The city of Newark, N.J., is moving forward with a foreclosure-prevention plan that could involve using the power of eminent domain to restructure underwater mortgages.

The Newark Council voted unanimously Wednesday to take steps toward establishing a program that would allow the city to purchase troubled mortgages from banks and reduce the principal on the loans, thereby allowing struggling borrowers to stay in their homes. The vote allows the city to begin conducting legal research and policy analysis. Cities including Richmond, Calif., Irvington, N.J., Seattle, and Yonkers, N.Y., are exploring similar plans.

"The fact that we, as a city council, now have to consider this approach speaks volumes about the uncaring tone-deafness of the banks," Councilman Darrin Sharif said in a Thursday press release. "It's our job to protect the residents of Newark, but it's a sad day that we have to do so because Wall Street and the 'too big to fail' banks are acting out of concern for their bottom line rather than the interests of homeowners and the larger economy."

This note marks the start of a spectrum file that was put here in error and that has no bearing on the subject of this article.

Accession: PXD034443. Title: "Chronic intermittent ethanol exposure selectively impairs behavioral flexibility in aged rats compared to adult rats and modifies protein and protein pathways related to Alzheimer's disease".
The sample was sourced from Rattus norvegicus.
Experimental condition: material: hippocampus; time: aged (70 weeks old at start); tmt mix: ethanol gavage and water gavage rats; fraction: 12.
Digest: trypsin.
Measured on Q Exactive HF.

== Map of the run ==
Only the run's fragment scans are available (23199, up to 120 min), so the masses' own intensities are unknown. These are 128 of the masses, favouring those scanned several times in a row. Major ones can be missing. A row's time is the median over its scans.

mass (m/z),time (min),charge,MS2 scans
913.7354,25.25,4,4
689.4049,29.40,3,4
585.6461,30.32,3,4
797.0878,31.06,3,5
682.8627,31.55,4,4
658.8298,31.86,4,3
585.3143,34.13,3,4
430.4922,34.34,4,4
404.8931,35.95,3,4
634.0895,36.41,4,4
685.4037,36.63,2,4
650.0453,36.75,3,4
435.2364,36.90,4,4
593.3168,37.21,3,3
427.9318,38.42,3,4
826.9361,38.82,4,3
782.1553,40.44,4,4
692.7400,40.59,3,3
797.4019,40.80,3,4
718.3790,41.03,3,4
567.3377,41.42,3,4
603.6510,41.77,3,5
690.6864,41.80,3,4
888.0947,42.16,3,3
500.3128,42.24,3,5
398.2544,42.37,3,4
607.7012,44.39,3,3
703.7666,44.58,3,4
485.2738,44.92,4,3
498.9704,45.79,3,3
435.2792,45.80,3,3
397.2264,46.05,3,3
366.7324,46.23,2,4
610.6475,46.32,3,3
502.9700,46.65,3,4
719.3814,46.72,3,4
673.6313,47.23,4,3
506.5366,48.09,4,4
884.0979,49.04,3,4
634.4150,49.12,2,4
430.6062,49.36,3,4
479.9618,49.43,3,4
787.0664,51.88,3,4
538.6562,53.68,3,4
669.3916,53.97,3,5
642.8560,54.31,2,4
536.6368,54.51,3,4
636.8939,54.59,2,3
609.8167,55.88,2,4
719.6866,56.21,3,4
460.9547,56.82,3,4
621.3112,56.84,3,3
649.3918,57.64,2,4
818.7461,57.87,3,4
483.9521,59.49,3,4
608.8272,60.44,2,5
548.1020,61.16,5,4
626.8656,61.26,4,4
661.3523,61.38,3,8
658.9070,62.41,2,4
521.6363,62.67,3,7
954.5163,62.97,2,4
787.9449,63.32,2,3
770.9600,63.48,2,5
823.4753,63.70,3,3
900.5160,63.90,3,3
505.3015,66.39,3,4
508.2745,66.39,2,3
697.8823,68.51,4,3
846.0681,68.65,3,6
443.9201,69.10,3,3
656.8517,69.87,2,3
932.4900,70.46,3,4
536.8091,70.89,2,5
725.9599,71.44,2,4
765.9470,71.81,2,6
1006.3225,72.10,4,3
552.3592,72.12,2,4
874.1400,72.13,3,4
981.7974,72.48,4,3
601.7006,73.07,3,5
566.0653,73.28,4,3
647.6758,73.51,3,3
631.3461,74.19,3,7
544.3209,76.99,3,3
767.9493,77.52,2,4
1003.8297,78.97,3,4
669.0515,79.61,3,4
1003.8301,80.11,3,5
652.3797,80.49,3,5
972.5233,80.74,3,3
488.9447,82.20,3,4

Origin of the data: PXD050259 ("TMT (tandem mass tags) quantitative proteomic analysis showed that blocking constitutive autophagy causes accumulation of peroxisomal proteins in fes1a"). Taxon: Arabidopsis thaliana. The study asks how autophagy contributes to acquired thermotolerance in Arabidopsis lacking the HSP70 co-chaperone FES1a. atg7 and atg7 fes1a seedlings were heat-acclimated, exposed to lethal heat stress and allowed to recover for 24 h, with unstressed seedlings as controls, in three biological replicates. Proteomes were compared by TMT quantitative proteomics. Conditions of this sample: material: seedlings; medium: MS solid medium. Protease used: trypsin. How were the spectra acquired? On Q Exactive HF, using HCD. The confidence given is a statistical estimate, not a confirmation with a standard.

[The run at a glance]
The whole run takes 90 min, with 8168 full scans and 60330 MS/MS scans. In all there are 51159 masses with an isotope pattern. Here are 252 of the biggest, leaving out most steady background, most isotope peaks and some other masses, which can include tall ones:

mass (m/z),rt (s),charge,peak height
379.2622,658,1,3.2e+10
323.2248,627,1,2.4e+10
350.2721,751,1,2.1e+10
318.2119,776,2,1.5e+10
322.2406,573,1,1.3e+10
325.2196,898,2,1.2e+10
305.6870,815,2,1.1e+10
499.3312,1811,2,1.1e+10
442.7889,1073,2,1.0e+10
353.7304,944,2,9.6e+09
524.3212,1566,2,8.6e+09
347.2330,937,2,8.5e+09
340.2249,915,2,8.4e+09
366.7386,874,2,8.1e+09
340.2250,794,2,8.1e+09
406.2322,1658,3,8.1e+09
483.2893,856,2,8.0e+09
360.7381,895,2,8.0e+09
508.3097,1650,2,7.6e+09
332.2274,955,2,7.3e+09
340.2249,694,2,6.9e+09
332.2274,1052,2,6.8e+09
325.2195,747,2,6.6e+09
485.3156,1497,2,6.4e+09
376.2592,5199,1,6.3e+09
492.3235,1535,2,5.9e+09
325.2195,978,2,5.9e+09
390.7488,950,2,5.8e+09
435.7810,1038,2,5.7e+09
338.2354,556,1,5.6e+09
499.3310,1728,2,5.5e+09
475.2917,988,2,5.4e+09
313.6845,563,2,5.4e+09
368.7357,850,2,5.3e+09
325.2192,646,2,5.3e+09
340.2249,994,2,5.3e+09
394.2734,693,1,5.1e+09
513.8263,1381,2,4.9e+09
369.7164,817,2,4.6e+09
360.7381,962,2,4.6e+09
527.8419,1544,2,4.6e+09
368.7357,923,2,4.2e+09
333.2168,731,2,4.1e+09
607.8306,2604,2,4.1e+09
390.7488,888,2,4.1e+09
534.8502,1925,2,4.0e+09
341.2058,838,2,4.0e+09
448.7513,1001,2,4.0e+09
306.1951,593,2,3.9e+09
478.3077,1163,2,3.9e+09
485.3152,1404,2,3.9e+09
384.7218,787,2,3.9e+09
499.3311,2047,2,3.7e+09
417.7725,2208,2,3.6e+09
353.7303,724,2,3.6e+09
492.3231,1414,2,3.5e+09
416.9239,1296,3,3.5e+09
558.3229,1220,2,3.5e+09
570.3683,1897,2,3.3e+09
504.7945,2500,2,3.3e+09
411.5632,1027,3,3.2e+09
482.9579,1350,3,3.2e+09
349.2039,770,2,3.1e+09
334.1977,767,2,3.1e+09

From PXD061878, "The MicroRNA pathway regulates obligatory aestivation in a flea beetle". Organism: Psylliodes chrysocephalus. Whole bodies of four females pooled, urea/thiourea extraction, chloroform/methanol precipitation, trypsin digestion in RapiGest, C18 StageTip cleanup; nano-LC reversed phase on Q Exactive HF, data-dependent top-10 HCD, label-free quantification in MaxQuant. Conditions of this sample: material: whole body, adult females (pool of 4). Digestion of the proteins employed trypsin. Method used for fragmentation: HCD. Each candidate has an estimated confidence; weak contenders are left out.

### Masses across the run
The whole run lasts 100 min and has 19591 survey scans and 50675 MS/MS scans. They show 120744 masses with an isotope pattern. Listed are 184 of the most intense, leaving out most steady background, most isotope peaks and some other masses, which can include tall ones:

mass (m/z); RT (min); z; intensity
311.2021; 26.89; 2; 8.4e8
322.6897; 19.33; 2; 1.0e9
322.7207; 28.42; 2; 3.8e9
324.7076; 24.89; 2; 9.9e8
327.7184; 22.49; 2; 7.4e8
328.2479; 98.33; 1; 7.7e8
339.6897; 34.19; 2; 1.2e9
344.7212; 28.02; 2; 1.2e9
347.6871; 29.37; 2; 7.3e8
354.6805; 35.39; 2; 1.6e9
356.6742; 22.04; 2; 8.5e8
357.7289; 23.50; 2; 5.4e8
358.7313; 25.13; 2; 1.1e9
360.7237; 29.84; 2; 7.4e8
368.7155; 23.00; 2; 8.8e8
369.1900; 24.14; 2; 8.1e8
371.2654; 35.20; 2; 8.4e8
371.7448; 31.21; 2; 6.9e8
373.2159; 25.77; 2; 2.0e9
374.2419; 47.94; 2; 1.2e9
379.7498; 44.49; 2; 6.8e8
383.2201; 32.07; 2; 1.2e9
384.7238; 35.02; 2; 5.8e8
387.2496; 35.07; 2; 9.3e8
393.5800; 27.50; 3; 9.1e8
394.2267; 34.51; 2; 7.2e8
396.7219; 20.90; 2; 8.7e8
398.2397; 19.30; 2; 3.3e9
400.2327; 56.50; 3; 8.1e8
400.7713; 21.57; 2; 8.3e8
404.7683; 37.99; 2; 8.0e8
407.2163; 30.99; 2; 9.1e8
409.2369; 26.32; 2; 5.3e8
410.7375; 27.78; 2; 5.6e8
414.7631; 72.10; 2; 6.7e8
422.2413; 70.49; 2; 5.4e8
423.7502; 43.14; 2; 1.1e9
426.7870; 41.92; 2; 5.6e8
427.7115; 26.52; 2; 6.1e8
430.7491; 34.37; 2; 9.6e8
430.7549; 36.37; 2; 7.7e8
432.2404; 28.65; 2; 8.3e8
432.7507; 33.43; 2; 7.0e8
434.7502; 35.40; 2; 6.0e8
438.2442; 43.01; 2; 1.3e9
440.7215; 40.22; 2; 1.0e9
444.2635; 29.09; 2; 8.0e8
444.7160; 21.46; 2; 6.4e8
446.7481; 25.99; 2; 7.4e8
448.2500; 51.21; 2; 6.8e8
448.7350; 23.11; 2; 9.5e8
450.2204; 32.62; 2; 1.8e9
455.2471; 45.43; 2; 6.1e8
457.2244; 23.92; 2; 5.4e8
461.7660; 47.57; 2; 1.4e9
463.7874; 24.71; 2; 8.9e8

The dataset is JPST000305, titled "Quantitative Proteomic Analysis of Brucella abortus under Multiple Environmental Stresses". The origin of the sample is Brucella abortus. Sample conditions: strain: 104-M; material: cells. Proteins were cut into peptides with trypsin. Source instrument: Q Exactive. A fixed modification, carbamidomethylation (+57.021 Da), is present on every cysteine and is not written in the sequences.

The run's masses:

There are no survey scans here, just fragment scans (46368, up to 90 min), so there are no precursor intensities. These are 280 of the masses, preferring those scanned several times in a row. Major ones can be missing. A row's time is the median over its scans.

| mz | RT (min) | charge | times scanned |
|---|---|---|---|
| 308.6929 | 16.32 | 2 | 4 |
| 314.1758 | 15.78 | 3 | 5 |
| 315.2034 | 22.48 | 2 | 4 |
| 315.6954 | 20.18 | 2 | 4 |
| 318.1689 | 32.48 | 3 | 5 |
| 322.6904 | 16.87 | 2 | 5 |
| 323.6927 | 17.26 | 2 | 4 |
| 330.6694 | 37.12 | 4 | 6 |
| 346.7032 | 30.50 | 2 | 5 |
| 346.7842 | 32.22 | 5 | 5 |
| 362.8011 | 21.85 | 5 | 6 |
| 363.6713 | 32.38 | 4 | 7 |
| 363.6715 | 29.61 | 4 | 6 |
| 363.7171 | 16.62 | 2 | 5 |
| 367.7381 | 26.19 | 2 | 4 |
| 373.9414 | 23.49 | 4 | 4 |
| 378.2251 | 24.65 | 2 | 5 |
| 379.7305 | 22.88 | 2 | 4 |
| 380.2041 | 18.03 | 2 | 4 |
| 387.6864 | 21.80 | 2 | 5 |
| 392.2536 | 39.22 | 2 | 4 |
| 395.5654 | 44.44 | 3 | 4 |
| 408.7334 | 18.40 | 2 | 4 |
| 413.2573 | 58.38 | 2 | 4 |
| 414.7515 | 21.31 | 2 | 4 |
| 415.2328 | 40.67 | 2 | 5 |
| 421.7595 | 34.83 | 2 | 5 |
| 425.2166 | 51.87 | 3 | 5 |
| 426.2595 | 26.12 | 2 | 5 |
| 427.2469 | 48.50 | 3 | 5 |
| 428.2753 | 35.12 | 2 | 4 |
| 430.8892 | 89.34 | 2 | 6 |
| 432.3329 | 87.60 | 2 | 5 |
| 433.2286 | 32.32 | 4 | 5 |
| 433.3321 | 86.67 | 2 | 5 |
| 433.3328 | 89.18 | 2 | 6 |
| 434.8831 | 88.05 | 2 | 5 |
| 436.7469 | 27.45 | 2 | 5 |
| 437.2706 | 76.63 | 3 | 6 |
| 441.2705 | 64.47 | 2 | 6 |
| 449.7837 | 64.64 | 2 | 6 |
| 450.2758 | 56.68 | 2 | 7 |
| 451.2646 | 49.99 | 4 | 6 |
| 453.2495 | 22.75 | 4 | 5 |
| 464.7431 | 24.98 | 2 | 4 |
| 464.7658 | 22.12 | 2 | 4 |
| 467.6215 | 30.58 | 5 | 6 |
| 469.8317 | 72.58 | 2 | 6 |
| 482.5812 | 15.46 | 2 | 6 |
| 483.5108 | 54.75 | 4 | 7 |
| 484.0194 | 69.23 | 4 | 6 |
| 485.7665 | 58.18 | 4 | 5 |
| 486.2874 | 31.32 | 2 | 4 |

Newark has had nearly 7,000 foreclosures since the housing crisis struck the city in 2008, according to a report by NJ Communities United, a community organization.

The city of Richmond voted in September to administer a plan to buy hundreds of underwater mortgages from lenders despite vocal opposition from banks and mortgage investors.

San Bernardino County abandoned a plan to use eminent domain to restructure underwater mortgages in January, citing a lack of public support for the program.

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